A poignant piece about a very particular site, sensitively written. Thank you, Sheppard.
Anne Wareham, editor.
The still unfinished 9/11 Memorial Park in lower Manhattan has already been seen by more than a million visitors. It is a powerful minimalist composition of two large squares excavated in the earth by architect Michael Arad. (“Voids” is the word he uses to describe them.) Water flows over the granite edges of each open square, then drops 30 feet down perpendicular stone walls to a pool below.
The scale is huge. Each of the two pools covers an acre, or about 4,000 square meters. Thus each side of a square is about 63 meters long. The forms are set into the footprints of the two giant towers that once stood above them.
The only vertical element in this park is an impressive planting of some 400 swamp white oaks (quercus bicolor) that have been placed around the pools. Aligned in rows, they sometimes vary in the distances from tree to tree. Their canopy, when it develops, will someday shield the park from the gaze of the large buildings now going up all around it. The foliage may also begin to show a reddish brown change of leaf soon after the September day that the trees commemorate.
I saw the 9/11 Memorial on a cold and grey February afternoon. Approaching one of the pools, there was the low steady roar of the waterfalls well before I could see it. Indeed there is a constant thrum of falling water wherever you go at the site. Standing at the edge of the pool, which is about waist high, I faced a heavy bronze ribbon which runs around each pool and which displays the names of all the 3,000 persons who perished on 9/11. The names were cut through the bronze, probably by laser, and are illuminated from underneath at night.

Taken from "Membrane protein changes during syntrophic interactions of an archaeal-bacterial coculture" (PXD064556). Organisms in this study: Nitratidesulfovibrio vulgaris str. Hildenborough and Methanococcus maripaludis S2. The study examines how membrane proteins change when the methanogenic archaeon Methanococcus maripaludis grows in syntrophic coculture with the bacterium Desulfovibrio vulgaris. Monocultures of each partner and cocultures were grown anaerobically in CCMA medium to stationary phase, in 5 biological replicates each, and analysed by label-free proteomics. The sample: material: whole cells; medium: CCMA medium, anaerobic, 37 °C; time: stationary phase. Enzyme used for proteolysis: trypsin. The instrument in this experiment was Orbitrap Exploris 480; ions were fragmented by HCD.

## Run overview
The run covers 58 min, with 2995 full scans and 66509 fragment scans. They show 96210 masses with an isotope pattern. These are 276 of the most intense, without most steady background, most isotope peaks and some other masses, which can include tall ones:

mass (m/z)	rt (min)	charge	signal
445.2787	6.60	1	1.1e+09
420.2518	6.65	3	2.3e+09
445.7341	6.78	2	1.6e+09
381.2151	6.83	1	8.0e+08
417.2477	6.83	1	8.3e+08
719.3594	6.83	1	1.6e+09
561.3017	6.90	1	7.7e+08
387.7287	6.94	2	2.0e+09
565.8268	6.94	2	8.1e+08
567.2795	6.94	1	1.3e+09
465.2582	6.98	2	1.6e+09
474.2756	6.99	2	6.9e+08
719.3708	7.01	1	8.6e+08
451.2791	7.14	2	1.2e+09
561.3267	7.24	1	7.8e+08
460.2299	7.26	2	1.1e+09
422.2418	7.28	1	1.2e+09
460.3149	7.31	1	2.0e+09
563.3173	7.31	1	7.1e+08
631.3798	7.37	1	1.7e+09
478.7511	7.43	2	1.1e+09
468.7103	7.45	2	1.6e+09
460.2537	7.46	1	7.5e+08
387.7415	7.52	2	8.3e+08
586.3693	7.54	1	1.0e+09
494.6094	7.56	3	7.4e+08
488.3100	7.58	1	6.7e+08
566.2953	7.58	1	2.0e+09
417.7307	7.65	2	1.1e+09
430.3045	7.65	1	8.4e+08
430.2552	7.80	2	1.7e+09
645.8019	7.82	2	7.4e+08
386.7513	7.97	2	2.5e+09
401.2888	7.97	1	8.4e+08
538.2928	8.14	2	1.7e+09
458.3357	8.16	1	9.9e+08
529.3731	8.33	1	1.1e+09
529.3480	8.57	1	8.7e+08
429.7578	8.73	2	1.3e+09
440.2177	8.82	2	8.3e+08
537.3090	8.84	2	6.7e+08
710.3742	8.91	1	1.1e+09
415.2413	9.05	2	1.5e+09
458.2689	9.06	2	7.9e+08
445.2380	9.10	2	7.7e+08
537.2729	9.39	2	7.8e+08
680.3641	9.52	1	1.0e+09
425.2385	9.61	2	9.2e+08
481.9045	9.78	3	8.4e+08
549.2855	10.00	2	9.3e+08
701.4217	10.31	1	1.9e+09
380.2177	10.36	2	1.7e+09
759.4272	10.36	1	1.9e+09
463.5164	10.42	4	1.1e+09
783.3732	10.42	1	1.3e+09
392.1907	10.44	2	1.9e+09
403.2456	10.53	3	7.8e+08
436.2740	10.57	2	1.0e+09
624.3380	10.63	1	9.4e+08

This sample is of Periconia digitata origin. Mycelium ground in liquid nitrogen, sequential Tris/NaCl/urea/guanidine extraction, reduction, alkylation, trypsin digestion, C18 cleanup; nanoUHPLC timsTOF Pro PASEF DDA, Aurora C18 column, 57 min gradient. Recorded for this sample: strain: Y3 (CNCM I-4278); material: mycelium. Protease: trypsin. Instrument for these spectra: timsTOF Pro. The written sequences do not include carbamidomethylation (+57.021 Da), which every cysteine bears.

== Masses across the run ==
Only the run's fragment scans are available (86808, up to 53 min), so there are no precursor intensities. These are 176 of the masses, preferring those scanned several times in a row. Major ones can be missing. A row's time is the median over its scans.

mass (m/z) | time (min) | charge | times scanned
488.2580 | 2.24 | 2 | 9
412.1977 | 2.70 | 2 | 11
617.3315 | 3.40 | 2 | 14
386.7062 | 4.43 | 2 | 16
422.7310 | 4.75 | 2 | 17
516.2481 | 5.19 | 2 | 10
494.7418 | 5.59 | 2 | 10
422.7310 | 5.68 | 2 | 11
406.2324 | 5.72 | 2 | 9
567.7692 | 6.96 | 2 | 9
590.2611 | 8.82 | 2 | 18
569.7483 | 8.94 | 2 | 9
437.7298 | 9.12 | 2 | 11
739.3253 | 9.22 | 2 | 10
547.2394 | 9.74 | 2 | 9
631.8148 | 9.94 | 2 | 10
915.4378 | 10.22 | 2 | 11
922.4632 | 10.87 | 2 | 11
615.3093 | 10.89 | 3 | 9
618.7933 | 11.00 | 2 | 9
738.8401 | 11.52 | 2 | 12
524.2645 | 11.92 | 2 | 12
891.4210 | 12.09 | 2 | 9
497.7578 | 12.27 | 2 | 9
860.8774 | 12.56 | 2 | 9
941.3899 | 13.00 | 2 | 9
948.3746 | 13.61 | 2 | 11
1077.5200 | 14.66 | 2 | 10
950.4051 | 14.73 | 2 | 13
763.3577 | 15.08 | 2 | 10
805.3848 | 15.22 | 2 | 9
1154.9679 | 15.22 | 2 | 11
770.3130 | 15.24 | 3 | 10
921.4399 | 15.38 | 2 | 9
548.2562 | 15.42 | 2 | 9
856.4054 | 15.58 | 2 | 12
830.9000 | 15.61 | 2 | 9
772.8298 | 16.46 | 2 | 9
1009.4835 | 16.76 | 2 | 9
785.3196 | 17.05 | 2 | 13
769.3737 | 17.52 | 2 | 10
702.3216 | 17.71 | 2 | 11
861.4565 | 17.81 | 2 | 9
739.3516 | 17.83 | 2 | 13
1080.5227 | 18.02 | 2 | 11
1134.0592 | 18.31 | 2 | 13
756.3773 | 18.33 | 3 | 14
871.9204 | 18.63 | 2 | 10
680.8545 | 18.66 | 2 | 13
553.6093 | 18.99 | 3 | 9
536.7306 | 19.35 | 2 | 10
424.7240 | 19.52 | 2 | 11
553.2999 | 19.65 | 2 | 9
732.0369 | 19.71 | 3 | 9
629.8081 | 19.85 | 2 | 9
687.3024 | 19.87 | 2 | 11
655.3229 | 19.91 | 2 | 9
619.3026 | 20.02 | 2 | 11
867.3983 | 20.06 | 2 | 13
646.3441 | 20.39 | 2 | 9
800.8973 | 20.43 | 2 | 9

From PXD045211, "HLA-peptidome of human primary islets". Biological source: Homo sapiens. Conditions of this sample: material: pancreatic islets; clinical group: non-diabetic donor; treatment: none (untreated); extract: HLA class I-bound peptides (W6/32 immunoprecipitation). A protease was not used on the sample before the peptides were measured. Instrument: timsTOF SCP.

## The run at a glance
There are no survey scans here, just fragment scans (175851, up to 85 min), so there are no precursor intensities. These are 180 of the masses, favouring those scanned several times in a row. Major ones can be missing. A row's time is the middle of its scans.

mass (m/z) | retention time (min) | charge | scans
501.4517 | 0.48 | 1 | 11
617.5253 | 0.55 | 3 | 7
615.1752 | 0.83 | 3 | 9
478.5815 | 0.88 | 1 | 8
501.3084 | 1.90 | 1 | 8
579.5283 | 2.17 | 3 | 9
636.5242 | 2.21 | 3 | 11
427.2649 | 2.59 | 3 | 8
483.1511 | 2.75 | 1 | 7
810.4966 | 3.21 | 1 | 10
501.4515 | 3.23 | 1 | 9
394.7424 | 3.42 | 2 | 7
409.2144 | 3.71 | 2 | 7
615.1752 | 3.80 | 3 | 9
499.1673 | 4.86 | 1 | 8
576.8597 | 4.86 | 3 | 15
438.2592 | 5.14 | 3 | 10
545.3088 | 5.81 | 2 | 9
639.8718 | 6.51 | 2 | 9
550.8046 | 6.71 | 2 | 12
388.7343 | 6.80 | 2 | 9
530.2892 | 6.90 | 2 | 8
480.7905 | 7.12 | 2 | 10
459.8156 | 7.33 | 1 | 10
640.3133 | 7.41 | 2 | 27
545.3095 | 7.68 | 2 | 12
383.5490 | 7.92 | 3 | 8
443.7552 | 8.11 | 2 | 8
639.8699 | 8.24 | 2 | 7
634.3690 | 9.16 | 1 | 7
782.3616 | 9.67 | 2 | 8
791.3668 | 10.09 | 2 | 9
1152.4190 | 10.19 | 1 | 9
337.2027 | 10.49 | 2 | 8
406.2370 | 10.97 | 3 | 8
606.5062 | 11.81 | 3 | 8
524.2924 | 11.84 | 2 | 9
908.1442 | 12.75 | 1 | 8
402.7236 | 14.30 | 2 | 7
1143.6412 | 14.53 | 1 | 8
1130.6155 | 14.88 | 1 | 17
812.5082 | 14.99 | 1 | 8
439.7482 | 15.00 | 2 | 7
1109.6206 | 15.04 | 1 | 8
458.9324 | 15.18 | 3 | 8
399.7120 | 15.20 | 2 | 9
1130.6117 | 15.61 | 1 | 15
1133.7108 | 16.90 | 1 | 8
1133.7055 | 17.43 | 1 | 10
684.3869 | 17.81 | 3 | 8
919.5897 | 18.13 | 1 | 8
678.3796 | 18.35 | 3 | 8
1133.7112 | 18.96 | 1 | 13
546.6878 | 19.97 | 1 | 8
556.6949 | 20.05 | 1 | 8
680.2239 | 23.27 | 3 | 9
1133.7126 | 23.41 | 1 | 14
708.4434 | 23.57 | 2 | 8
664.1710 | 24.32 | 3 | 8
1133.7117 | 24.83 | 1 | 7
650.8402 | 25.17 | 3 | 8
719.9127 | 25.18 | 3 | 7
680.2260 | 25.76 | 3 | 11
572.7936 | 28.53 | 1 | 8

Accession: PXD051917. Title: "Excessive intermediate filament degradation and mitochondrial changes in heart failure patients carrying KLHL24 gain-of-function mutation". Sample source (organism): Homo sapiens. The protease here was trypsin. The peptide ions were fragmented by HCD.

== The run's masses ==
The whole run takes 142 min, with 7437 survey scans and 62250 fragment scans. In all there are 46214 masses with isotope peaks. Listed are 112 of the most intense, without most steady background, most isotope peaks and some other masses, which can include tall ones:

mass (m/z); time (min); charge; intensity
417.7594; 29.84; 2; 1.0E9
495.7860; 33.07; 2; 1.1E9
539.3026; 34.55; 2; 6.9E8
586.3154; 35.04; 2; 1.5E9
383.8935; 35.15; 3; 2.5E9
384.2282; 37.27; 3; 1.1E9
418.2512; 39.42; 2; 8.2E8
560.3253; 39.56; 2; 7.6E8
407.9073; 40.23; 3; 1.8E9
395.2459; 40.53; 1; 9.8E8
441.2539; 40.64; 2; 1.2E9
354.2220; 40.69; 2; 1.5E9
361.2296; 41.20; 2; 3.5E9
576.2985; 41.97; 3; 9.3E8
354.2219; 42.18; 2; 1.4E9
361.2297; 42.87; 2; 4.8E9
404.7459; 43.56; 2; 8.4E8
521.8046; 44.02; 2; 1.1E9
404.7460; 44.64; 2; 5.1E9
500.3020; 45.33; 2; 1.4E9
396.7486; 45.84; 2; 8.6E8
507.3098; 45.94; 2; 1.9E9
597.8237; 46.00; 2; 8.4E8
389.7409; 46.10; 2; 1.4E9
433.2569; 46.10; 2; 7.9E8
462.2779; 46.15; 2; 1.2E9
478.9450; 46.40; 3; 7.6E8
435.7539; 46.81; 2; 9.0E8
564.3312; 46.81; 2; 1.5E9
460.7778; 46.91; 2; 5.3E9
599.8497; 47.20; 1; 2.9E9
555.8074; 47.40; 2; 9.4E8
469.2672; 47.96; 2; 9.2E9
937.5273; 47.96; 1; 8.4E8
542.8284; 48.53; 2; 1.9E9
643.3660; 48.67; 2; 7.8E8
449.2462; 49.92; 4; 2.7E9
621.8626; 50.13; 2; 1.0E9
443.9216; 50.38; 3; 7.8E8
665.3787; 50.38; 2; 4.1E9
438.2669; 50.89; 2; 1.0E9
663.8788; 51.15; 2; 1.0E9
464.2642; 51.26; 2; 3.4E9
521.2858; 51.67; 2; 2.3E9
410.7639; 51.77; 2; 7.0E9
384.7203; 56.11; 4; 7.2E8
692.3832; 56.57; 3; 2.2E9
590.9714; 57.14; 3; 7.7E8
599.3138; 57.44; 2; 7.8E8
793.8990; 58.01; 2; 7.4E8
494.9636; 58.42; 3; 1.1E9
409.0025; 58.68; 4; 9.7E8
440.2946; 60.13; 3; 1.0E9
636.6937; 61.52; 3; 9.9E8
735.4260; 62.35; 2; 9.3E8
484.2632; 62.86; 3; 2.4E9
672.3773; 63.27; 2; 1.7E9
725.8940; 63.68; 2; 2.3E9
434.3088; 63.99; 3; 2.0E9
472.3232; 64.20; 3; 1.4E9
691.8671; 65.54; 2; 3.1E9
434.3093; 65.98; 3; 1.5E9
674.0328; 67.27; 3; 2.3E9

Water was welling up under the ribbon, though I couldn’t see where. It then flowed out on a level shelf before plunging at a straight edged border. This is the only part of the work where water is smooth and reflecting.
I noticed that water was not allowed to fall in great sheets. Instead, as it began to descend it flowed through a metal comb, breaking up into large drops, small drops, plumes and sprays.
The pool 30 feet below is made slightly turbulent by the waterfalls. The water here has a slight greyish color, so dye may have added to increase reflection and conceal the bottom. Ripples and small waves all push towards the center. Here they encounter the dramatic moment of the work: another open square form, this time of smooth black stone. The water simply goes over its edges in sheets and then vanishes.
Is this work too strong? Probably for some people it will be. It’s about falling, and, at its center square, about disappearing. There is the suggestion, without illustration, of something horrible. I regret using that word, but the journalistic term “troubling” does not go far enough. This is, of course, a memorial to a horrible event: a murderous attack on a large number of civilians. Over the centuries there must have been other built memorials with a similar theme. But under the influence of this one, I’m unable to think of any.
By way of contrast: some who have visited the site on sunny days have noticed a fine mist rising off the waterfalls, where occasionally rainbows appear.
My conclusion is that the 9/11 Memorial Park is both horrid and sublime. In this public monument there is a new way of presenting to ourselves our strongest feelings of loss and memory.